Secondly, we describe the development of a metadata cataloging system dedicated to UAS-acquired photographs and secondary products. The system incorporates an extension of the INSPIRE Metadata Regulation [33
] and is based on the open source ESRI Geoportal Server platform. In this way, all datasets related to a CH area are available for discovery, view, download or re-use, instead of being stored in isolated silos after project completion [35
2. State of the Art
Several recent publications have described methods and techniques that measure CH areas with the use of UAS. In [36
] the use of quadcopters and methods for creating image mosaics, 3D point clouds and image models are described, in order to monitor natural and cultural resources. Also, a number of future directions in improving UAS technology are proposed. In [37
] UAS platforms and photogrammetric methodologies were used to analyze and map indigenous settlements in the Caribbean. In Zheng Sun and Yingying Zhang [39
], drones and 3D modeling are used to survey Tibetan architectural heritage. The paper evaluates the accuracy of the UAV-SfM method for surveying a Tibetan stupa and illustrates how the results could be elaborated in a next-step analysis and used for management purposes.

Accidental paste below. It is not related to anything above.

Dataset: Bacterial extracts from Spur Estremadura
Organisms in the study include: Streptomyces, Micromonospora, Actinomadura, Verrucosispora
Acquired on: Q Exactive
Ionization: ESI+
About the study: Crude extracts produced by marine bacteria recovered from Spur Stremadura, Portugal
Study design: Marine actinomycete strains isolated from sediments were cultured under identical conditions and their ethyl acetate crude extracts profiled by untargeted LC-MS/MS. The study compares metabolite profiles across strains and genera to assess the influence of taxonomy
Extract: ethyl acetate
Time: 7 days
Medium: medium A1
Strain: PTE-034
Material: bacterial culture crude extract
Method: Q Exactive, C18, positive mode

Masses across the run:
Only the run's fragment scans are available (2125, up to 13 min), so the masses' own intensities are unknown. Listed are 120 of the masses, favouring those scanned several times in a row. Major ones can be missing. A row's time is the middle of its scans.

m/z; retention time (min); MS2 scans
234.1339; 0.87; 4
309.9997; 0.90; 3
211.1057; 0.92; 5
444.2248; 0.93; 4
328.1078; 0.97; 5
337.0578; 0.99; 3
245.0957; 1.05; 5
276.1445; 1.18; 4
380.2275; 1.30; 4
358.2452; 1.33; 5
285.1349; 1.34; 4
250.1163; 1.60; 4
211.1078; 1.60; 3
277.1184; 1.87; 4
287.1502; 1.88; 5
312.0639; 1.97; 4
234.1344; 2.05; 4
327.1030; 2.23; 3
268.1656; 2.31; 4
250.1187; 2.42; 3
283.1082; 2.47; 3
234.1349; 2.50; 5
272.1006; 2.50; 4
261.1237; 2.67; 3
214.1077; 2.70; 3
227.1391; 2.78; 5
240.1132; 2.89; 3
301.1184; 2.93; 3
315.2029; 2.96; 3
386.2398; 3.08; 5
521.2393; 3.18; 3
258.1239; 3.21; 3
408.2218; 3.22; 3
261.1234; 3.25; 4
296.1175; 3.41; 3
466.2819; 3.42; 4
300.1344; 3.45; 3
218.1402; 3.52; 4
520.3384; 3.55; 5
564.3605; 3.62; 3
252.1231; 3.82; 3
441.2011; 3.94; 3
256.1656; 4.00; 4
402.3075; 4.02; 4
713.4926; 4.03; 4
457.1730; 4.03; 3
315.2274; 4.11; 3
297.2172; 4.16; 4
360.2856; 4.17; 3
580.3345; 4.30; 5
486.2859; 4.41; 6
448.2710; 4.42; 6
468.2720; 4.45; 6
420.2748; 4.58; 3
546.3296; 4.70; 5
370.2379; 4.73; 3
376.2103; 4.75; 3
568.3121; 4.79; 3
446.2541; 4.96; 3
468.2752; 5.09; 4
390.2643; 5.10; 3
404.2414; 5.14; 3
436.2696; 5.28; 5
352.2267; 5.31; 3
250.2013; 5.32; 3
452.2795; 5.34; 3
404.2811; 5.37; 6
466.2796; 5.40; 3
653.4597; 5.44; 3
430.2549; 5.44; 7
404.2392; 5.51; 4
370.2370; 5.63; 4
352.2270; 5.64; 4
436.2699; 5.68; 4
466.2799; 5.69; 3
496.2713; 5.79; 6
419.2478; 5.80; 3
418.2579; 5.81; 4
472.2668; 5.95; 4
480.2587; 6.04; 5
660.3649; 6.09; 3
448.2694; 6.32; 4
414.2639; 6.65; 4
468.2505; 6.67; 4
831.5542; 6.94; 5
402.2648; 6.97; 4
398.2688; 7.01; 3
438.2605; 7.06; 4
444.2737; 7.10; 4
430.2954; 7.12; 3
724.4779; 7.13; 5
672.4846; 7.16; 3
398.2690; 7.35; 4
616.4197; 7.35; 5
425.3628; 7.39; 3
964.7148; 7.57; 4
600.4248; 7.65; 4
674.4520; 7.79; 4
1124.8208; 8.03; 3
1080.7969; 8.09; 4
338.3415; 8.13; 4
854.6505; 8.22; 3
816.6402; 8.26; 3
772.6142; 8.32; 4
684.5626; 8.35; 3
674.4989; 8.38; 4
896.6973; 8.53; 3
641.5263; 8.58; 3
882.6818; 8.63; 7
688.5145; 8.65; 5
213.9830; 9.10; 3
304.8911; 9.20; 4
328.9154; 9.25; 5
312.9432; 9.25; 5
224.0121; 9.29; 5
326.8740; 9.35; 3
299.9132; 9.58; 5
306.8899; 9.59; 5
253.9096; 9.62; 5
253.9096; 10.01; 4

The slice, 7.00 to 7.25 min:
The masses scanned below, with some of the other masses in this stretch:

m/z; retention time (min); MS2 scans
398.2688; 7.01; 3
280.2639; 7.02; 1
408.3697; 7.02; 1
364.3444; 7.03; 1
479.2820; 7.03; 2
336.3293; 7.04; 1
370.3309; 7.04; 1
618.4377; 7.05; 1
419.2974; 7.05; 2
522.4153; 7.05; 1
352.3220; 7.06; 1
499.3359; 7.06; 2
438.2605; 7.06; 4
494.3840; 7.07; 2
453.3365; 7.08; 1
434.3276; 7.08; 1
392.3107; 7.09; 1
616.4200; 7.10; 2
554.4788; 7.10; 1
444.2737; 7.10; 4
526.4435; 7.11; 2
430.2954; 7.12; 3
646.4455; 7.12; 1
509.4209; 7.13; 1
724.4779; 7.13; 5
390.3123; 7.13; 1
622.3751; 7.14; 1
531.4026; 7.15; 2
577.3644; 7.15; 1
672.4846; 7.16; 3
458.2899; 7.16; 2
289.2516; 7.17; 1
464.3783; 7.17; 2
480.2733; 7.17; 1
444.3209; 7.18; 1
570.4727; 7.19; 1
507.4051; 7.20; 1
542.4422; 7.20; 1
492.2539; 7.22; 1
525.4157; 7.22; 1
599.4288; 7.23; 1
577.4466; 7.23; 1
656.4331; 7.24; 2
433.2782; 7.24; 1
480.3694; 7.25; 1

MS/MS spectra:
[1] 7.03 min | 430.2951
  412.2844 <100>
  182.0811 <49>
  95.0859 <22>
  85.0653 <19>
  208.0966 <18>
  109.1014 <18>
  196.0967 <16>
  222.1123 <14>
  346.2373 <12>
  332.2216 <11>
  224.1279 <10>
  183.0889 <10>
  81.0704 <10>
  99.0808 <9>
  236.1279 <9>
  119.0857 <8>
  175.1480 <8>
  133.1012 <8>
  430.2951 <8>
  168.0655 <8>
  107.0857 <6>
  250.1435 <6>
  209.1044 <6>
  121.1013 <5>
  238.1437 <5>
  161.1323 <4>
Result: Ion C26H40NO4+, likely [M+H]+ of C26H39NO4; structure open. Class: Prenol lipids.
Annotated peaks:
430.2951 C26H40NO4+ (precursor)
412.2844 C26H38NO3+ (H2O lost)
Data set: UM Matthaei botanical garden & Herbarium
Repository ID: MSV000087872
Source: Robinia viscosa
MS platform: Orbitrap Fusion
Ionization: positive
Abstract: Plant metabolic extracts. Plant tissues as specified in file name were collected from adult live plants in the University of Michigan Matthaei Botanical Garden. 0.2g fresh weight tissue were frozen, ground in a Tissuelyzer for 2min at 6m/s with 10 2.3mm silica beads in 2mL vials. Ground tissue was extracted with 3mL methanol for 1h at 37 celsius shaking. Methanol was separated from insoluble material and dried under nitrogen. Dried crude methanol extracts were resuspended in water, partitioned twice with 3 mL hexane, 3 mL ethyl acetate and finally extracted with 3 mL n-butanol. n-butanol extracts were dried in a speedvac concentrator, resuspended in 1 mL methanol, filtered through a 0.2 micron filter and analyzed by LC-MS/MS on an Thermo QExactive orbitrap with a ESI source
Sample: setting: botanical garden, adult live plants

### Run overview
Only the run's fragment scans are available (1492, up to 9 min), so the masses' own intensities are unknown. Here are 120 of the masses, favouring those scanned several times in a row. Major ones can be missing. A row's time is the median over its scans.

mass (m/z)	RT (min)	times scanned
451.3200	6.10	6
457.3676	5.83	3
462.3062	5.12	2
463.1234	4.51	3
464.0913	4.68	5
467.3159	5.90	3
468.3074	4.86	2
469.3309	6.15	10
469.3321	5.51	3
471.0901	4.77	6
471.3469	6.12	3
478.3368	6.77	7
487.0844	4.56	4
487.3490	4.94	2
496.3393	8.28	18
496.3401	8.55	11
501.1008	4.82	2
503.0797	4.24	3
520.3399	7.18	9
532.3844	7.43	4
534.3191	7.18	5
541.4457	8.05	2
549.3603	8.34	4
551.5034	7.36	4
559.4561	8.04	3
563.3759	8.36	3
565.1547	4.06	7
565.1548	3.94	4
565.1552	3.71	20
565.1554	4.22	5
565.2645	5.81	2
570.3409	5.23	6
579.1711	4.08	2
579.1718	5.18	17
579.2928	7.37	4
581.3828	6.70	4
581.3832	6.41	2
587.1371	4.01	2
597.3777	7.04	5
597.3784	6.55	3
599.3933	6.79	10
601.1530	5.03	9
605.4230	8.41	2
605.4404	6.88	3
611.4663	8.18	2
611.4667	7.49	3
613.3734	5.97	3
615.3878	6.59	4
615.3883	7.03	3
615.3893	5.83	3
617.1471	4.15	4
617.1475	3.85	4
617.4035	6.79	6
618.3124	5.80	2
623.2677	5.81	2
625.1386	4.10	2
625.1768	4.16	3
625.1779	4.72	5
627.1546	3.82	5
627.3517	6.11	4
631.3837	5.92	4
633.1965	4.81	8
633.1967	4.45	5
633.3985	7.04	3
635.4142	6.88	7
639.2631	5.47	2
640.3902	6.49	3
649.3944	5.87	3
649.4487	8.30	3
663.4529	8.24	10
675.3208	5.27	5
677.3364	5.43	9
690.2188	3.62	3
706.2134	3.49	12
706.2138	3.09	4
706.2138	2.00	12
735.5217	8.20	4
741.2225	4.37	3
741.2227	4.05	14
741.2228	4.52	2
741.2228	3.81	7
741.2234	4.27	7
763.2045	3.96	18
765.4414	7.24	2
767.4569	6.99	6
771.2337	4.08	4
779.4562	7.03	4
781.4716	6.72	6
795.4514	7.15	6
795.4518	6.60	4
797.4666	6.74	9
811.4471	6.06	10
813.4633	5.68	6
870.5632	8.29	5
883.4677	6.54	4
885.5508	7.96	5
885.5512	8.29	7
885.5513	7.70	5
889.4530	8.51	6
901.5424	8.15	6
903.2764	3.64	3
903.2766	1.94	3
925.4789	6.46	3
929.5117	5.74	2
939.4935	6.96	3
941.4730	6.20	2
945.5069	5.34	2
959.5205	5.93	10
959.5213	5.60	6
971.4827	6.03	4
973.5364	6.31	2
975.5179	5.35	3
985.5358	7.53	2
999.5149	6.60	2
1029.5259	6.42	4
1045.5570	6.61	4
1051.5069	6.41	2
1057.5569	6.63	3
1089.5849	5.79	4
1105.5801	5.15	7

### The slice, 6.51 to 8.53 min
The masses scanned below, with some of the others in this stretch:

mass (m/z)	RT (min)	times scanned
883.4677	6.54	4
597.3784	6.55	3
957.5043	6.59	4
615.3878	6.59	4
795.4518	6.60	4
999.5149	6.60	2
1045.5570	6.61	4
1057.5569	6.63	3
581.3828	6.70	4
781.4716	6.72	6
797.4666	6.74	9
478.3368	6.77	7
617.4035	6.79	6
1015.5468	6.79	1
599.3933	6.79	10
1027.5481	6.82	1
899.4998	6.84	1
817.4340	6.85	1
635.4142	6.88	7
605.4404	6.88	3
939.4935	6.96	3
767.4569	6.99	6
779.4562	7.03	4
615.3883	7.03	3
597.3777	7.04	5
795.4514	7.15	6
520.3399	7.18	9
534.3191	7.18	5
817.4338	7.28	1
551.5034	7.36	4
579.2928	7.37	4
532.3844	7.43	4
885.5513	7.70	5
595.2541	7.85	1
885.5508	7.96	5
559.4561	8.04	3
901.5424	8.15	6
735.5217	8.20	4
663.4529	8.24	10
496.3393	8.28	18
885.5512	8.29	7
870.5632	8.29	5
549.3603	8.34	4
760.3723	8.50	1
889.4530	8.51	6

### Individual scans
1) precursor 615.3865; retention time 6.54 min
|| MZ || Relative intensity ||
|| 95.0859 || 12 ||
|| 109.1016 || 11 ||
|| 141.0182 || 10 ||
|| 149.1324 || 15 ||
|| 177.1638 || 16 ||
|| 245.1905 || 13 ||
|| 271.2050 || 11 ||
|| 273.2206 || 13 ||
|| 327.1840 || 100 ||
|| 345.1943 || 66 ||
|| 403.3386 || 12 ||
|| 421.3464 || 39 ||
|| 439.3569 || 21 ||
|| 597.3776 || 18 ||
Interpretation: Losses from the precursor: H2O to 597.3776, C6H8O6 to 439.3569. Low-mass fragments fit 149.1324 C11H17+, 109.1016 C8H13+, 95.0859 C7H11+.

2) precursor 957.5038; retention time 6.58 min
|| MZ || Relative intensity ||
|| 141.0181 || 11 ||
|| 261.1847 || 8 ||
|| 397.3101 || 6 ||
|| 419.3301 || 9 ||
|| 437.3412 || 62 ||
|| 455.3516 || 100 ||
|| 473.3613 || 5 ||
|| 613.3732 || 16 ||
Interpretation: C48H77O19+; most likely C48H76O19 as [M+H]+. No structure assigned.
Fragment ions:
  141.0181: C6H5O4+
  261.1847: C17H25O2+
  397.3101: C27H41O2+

Over the last decade, there have been some promising works regarding information systems for storing, searching and retrieving data acquired from UAS. More specifically, in [40
] a server-based software tool is illustrated, supporting an automated workflow for raster data pre-processing, georeferencing, cataloging and dissemination in near real time. The ISO 19115 metadata standard by the International Organization for Standardization (ISO) was used for image documentation, recording both geometric and keyword metadata elements. Also, in [41
], a similar tool is presented, emphasizing on the generation of precision metadata needed for geo-pointing at a particular target coordinate on the ground. Both studies are based on proprietary products and focus on near real-time provision of UAS-acquired images to ground stations. Each image is accompanied with a set of metadata elements that supports the functionality of the application domain.